Have car, will travel, Part 2

Otis R. Taylor Jr. | 7/28/2016, 10:15 a.m.
This article is the second of a two-part series on driving in a foreign country. The white hill towns—pueblos blancos—in ...
One of the white towns that intermittently appeared on the drive. Otis R. Taylor Jr.

This article is the second of a two-part series on driving in a foreign country.

The white hill towns—pueblos blancos—in the Andalusia region of southern Spain gracefully sprout from the surrounding terrain.

Strategically carved into hills and mountains and once used as positions of fortification for whichever side—Christians or Moors—was in control of the area, the villages, with their whitewashed walls and roofs tiled a reddish-brown, now summon travelers.

Because the villages are miles away from the larger cities, tours don’t frequently travel to them. You have to drive. But you get to see much more of a country when you transport yourself. There’s no departure schedule and no tour guide herding you on and off buses. Sure, gas station attendants might look at you curiously, but the country will dictate where you need to be. My travel partner and I spent time in more than 20 cities. Here are my 10 favorite.


My first and only group tour in Spain was led through stifling streets by a swashbuckling tour guide, who frequently stabbed with his hand as if he held a sword. The history of the Spanish monarchy—invasions, uprisings, liberations, artistic responses, kingdom-unifying nuptials, incestuous lineage—was messy. I skipped the second part of the tour so I could wander through Buen Retiro Park. It is filled with sculptures, monuments and avenues of trees. The plentiful shade is where locals go to escape the heat, because it is too hot to stay indoors.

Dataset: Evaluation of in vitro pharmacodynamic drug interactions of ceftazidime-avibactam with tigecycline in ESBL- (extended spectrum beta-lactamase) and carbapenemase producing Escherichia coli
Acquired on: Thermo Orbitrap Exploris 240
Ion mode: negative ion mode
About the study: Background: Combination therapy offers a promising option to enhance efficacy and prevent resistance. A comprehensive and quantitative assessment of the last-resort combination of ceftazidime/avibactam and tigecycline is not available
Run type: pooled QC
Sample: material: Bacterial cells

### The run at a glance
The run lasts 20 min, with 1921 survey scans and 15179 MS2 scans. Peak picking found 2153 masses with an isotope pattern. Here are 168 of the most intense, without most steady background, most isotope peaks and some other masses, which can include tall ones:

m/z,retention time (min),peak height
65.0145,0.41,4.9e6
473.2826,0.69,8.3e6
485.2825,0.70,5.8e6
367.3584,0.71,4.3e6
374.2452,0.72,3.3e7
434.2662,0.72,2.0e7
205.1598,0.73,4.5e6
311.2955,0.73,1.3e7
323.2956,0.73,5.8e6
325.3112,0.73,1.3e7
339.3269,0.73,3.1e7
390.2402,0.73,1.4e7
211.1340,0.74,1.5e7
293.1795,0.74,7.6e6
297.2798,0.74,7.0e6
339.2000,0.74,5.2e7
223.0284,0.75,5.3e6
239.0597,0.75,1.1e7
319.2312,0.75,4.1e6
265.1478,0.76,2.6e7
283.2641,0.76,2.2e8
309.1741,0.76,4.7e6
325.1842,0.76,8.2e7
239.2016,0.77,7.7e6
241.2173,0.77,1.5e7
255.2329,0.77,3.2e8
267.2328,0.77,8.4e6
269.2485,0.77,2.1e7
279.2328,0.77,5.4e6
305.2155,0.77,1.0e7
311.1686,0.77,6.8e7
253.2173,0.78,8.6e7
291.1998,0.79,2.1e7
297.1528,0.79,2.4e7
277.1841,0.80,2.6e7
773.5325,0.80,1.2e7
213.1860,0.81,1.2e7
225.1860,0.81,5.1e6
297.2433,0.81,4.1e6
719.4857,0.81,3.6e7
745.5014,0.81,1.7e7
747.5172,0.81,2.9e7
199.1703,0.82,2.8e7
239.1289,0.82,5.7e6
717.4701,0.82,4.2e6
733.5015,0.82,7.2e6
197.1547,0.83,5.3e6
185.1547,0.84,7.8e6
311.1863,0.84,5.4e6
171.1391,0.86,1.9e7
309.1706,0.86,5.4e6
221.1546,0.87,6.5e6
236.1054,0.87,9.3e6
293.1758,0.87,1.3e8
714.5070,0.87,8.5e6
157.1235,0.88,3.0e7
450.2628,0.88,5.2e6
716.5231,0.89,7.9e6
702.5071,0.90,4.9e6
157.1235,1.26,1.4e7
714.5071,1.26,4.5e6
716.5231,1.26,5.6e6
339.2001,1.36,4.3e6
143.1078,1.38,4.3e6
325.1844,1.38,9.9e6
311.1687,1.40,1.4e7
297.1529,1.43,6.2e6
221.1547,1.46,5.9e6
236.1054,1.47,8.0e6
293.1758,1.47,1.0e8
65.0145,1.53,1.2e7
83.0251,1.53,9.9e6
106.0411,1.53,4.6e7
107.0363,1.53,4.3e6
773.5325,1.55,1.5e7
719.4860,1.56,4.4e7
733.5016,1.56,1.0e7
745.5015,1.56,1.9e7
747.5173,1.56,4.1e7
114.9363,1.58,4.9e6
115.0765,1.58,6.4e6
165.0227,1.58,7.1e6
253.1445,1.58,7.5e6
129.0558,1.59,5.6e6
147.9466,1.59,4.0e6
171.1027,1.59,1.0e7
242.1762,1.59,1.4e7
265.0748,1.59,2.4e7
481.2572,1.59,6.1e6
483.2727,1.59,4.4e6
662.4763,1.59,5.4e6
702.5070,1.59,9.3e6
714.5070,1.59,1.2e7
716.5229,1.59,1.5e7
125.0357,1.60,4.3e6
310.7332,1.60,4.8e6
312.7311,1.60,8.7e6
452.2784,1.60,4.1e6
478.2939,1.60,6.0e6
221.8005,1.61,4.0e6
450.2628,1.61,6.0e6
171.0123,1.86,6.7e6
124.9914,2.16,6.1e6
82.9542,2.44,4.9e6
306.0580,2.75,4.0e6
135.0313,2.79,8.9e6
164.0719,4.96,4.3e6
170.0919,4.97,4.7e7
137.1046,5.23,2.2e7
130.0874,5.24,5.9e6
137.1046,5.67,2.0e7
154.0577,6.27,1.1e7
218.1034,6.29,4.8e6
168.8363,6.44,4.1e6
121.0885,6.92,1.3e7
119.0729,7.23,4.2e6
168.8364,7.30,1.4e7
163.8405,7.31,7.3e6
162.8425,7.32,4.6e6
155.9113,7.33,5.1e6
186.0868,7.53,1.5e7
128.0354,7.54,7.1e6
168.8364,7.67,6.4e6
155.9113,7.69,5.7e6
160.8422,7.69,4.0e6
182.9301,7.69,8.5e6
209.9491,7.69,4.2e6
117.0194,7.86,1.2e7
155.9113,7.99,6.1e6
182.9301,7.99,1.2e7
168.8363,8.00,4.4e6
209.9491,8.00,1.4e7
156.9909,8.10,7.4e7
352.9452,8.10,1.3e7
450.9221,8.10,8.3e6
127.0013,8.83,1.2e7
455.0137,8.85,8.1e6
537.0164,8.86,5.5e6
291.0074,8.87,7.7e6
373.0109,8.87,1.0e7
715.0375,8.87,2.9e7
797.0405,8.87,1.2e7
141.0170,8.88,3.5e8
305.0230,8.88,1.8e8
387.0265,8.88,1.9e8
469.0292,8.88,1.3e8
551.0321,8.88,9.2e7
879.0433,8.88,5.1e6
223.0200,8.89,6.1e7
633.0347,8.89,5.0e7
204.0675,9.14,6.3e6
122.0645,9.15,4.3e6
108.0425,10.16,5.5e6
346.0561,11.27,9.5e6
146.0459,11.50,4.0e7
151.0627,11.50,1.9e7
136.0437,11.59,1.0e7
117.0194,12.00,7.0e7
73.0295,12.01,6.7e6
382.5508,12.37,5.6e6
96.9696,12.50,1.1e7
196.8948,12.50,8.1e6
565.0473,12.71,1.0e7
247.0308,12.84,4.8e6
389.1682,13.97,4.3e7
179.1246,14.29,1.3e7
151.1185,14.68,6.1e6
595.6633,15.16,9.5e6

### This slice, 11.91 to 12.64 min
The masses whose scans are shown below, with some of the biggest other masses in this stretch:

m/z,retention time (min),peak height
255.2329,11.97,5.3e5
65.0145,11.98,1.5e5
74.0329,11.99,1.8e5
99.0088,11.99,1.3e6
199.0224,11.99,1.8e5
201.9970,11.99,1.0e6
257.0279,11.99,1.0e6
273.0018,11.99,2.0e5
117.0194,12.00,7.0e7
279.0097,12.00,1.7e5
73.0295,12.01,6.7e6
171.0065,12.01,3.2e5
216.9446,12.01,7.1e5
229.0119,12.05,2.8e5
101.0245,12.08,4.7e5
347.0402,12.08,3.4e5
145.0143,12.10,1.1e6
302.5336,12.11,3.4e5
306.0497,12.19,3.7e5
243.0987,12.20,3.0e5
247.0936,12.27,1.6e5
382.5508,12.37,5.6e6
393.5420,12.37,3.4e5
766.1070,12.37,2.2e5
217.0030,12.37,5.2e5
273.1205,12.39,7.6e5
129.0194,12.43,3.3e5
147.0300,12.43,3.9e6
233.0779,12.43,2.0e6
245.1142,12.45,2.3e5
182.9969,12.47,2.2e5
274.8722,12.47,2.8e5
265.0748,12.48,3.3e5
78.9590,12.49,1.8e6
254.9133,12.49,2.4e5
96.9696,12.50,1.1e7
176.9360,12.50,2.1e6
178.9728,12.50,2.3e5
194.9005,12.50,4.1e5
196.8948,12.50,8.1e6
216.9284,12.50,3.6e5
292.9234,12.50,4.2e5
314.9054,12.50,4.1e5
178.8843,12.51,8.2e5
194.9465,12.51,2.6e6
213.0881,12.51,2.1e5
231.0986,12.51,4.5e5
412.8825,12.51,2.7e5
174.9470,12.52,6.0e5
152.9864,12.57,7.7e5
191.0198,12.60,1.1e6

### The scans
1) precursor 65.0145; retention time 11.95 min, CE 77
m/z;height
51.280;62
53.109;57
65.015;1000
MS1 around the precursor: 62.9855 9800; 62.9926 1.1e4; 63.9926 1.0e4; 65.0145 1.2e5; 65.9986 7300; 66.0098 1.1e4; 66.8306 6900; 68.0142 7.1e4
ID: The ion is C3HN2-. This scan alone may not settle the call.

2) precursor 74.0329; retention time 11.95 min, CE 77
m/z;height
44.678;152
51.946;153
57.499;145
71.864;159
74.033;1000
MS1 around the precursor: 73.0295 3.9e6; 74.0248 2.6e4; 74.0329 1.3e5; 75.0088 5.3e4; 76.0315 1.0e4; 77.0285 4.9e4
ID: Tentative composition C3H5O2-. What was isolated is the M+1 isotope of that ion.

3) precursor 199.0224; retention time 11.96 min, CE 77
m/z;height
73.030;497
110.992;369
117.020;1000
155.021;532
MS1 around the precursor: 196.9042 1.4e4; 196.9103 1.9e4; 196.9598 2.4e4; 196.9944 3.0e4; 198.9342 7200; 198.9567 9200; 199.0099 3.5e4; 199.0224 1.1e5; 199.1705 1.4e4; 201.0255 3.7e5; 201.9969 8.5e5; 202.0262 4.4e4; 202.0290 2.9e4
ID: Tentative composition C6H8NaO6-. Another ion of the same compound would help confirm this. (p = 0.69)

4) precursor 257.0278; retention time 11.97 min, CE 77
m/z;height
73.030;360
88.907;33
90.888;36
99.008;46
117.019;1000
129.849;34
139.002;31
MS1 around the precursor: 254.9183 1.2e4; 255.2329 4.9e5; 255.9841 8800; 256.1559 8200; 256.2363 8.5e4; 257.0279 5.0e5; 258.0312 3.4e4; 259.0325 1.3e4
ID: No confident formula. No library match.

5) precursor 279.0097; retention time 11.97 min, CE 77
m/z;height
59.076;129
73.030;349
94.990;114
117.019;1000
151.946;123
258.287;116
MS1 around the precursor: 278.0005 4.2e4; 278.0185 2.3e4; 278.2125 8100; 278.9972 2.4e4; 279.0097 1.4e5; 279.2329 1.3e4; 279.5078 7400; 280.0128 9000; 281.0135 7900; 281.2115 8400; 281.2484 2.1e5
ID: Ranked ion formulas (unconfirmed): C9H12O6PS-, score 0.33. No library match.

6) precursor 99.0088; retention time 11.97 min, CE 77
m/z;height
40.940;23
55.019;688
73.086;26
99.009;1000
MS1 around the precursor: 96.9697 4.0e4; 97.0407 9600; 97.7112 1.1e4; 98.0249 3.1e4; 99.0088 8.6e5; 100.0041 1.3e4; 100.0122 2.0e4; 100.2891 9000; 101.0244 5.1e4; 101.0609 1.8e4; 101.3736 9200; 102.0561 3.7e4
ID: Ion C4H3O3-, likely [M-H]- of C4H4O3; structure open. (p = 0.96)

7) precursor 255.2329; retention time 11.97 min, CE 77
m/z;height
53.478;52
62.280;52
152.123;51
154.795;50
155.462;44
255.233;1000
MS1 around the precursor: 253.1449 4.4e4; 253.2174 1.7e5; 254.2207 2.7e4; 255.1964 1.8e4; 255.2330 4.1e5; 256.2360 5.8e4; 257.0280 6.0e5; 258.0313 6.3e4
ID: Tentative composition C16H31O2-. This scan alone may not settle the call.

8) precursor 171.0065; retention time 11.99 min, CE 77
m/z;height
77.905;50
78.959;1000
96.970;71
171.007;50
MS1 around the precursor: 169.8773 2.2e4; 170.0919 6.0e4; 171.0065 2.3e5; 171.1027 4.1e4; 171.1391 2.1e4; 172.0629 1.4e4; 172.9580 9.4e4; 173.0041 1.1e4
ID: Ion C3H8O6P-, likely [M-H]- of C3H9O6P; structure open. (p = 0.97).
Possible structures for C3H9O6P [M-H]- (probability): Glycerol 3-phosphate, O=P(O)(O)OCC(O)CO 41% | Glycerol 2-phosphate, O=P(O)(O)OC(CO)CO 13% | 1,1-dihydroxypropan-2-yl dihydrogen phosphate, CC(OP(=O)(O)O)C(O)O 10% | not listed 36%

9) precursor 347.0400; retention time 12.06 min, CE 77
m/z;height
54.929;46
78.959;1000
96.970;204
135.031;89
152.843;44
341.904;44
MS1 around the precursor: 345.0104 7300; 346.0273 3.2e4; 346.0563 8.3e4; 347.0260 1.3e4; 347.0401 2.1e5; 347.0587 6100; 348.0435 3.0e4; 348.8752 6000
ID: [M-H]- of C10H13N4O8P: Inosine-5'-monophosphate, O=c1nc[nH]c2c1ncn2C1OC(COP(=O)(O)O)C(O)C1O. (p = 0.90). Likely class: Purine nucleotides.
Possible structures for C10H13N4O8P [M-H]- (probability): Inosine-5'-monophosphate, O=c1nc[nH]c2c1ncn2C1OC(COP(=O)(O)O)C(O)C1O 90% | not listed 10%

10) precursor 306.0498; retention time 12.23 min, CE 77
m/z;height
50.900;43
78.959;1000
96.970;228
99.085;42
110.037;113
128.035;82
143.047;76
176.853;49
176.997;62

My only private tour in Spain was led by a historian who took us through the Palacio Real de Madrid, the official residence of the Spanish royal family that is only used for state ceremonies. The painted ceilings, decorative rugs, tapestries and furniture were intricately detailed. Especially riveting was the display of royal armory that dates back to the 13th century and the collection of priceless Stradivarius violins, violas and cellos. We also toured the Prado Museum, where I spent an hour in front of “Untitled (Green on Maroon),” Mark Rothko’s shadowy, floating rectangular fields.

Madrid was my favorite city. We had planned to stay for only three nights, but we decided to stay a fourth when we nabbed tickets to see electronic DJ Nicolas Jaar at Mondo. The decision allowed us to go to the Renia Sofia.


We were there for the Corpus Christi festival, which is held the ninth week after Easter. The streets were congested with people seeking a glimpse of the Custodia de Enrique de Arfe, an early 16th century work of art made from gold, silver, pearls and other precious gems that is paraded through the streets from the Primate Cathedral of Saint Mary of Toledo. Toledo comprises a labyrinth of narrow streets that climb, dip and turn, making it easy to lose bearings—and easy to find adventure.


If you’re over 30, you probably had to read “Don Quixote de La Mancha” in high school. The windmills of La Mancha were captivatingly described by the author, Miguel de Cervantes, even if he was making fun of the region. The wind zipped through our clothes as we stood atop the hills overlooking plains.